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The Art of Interior Photography

October 18, 2017

Interior photography can be difficult, even at the best of times. The challenges you face trying to articulate a space through photography can range from making a tight space look roomy and larger than it is, to having something dated, look bright, open and modern, but that’s half of the fun!

If a space presents itself as a challenge, this should not intimidate or cause you to back down. Half of the work of a photographer is finding creative alternatives and solutions to the problems at hand. How do you take something that appears static, uninteresting and plain boring and breathe life into it?


As a photographer, your images should reflect your constant need to promote, advertise and accelerate yourself in an exciting and dynamic way. If you do not apply this need to create beautiful, individual pieces of art, your images will translate to the viewer as such. Having the drive and passion to be the very best always reflects itself in your images. In an industry where a photographer needs to constantly promote themselves, these ideologies should become somewhat of a mantra before going into a shoot.  This can be applied to every area of photography. The ultimate goal is to have your image appear strong enough to stand alone, as a work of art, but also do the job it was intended, in this case: advertise a liveable, clean and welcome space to the viewer, whether it be for a hotel, a house on the market or commercial space.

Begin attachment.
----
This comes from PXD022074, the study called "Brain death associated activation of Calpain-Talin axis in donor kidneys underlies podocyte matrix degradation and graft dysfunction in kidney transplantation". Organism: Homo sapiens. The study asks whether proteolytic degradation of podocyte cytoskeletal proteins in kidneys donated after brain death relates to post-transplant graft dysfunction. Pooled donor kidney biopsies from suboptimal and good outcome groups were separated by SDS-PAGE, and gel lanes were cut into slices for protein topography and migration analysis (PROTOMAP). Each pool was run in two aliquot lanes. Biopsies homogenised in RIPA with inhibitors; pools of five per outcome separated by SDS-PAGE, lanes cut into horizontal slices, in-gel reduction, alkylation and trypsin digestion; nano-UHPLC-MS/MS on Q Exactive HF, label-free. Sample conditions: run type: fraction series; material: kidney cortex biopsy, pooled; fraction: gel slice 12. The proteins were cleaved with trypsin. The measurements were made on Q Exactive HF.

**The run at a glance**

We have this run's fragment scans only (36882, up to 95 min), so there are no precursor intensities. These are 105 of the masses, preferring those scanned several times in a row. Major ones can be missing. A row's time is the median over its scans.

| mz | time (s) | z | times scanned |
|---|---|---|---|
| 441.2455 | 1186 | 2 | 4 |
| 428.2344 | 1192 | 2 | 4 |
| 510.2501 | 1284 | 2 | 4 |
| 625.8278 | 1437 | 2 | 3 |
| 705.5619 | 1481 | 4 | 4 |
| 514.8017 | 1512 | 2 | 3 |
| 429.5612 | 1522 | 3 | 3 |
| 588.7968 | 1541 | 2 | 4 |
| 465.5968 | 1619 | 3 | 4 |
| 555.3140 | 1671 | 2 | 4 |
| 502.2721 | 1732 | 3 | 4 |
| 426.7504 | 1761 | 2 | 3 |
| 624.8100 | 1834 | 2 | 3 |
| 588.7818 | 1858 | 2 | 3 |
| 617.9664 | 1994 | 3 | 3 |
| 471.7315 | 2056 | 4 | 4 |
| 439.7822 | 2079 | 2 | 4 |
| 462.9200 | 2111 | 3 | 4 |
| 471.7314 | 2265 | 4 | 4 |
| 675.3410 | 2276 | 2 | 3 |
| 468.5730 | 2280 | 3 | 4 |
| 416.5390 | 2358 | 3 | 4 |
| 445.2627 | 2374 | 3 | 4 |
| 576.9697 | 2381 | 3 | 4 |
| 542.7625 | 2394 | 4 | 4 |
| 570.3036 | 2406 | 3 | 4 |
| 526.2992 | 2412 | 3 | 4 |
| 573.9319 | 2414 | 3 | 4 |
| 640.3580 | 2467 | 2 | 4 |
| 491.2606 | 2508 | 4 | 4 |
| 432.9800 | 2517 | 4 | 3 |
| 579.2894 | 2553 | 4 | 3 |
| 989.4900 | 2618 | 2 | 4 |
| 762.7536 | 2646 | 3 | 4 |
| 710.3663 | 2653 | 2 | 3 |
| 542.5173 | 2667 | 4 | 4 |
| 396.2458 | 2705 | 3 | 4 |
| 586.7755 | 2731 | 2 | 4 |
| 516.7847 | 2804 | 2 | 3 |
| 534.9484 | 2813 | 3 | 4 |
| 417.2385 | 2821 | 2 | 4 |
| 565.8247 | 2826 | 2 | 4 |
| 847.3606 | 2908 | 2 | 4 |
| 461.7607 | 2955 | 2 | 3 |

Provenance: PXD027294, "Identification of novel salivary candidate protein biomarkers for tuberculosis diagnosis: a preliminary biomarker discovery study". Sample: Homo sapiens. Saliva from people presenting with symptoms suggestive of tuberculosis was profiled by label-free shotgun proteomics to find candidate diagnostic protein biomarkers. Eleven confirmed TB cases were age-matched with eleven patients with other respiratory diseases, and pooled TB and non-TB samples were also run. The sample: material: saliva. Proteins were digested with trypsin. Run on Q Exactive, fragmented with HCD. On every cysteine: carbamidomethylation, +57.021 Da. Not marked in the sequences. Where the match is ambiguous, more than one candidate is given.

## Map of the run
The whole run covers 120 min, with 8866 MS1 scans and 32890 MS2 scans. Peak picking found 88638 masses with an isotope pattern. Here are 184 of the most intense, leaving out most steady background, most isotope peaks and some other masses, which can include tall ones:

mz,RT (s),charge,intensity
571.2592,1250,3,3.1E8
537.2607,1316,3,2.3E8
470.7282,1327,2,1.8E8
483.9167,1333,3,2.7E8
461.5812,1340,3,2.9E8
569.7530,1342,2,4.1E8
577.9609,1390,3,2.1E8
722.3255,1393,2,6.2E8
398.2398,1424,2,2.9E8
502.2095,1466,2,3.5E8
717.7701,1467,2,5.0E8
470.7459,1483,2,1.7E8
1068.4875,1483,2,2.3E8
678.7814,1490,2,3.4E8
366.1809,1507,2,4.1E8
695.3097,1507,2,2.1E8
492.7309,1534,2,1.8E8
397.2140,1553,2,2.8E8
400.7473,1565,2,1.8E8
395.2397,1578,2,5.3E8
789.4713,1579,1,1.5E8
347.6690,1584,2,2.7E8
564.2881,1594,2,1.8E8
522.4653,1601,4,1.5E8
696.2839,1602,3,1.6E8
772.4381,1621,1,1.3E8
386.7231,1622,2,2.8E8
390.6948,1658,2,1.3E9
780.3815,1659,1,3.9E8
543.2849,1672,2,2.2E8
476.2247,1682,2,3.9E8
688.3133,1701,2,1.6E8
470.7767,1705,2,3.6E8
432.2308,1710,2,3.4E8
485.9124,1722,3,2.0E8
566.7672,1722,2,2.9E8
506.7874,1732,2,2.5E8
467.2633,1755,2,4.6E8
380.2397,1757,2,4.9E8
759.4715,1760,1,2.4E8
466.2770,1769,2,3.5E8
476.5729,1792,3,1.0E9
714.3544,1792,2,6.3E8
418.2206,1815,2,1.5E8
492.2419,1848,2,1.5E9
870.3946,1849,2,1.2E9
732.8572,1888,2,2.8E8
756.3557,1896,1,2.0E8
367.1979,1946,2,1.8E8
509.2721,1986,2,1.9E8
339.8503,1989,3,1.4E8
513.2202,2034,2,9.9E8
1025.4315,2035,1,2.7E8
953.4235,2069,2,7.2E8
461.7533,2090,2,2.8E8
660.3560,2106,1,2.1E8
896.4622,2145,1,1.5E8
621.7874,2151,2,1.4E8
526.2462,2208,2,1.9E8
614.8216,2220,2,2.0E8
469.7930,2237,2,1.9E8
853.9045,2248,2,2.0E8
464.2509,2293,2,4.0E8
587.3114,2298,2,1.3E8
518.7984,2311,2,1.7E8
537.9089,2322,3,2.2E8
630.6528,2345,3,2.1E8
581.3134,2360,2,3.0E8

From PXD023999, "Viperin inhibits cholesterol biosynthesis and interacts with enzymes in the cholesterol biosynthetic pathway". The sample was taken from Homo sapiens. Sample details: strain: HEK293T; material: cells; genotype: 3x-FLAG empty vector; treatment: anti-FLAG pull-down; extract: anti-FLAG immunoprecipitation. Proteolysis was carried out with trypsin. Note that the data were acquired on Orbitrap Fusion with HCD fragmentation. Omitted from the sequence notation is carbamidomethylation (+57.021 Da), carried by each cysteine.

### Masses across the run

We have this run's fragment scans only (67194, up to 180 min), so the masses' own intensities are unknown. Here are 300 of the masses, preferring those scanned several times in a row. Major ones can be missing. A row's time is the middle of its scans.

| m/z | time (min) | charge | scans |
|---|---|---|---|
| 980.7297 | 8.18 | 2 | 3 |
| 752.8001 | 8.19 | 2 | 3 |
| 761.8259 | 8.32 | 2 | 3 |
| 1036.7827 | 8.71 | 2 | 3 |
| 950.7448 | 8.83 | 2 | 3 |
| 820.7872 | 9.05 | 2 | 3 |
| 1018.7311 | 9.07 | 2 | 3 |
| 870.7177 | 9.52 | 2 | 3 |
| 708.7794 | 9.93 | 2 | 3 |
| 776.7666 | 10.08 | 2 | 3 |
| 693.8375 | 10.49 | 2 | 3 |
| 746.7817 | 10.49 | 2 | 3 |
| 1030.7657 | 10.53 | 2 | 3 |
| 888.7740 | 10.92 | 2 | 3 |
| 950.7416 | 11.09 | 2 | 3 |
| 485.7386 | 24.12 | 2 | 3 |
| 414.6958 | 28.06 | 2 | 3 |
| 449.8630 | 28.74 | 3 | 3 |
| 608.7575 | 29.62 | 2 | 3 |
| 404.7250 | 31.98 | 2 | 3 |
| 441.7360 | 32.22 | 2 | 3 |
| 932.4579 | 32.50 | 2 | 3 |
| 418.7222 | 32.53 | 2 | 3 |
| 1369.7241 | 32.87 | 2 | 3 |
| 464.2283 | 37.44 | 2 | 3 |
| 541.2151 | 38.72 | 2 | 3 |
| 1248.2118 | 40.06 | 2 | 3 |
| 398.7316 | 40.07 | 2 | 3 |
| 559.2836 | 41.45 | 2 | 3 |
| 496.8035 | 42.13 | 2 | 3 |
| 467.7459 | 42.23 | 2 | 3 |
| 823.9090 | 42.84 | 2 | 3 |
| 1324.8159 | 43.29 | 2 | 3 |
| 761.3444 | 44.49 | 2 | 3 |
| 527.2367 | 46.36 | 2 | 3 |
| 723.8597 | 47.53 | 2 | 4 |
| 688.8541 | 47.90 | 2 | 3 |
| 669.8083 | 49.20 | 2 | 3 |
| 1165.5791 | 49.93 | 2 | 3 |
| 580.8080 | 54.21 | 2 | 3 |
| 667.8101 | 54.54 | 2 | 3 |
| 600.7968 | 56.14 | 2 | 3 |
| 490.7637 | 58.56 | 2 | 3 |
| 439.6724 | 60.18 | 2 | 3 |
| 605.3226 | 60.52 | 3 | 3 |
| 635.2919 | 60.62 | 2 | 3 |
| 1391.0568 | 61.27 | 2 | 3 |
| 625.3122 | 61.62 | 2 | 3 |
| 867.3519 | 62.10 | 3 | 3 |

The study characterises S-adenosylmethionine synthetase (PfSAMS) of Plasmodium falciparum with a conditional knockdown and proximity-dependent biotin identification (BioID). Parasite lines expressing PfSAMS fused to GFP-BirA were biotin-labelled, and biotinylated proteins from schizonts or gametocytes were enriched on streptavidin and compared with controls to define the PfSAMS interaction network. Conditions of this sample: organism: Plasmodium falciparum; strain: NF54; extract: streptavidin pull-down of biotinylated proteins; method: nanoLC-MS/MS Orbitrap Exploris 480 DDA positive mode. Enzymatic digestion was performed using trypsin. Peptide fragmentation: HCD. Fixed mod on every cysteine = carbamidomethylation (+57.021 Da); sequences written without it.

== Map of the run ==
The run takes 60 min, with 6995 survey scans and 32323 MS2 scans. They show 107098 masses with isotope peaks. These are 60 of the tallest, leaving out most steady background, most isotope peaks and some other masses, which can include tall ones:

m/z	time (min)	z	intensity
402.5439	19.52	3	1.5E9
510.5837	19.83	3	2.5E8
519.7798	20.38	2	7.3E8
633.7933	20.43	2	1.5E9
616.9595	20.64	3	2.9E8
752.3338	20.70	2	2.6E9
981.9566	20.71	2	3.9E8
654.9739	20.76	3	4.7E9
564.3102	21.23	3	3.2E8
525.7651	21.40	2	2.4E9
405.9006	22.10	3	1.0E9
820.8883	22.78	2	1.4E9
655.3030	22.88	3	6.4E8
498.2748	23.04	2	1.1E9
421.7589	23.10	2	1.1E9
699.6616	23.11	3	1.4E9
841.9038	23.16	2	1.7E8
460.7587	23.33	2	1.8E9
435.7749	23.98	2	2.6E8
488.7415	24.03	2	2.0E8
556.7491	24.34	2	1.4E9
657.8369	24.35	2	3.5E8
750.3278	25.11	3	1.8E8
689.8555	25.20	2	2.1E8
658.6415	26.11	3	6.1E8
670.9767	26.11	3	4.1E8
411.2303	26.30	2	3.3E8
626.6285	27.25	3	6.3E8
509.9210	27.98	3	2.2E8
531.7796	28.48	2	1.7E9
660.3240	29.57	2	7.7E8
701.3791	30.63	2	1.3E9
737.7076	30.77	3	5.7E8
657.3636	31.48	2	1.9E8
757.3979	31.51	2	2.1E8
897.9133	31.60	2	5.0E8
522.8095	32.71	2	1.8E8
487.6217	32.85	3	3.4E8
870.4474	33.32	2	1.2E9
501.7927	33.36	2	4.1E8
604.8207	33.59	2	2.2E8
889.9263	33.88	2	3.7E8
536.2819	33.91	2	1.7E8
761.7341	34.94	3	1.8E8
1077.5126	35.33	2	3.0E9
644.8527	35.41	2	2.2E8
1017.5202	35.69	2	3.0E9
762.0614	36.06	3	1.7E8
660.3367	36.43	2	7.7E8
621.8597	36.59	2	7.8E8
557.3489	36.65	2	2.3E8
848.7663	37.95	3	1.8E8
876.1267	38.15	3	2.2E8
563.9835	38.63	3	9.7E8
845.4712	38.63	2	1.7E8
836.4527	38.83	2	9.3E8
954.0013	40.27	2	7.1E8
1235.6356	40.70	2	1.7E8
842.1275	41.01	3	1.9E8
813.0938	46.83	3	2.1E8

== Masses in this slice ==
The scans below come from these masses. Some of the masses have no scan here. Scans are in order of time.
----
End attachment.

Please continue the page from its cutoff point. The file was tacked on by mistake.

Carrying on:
Working on the 500px Studio team has provided me amazing insight for best practices when it comes to communicating how to approach different types of shoots. It has taught me just how many different ways an interior space can translate as an image, and I only have our amazing, enthusiastic and talented community of 500px Studio photographers to thank for this. Collaborating with so many different photographers at different levels of experience has provided our team with a simple and effective approach to interiors: approach every space as if you are telling its’ story. While this statement may seem slightly ambiguous, it is key to always have in the back of your mind.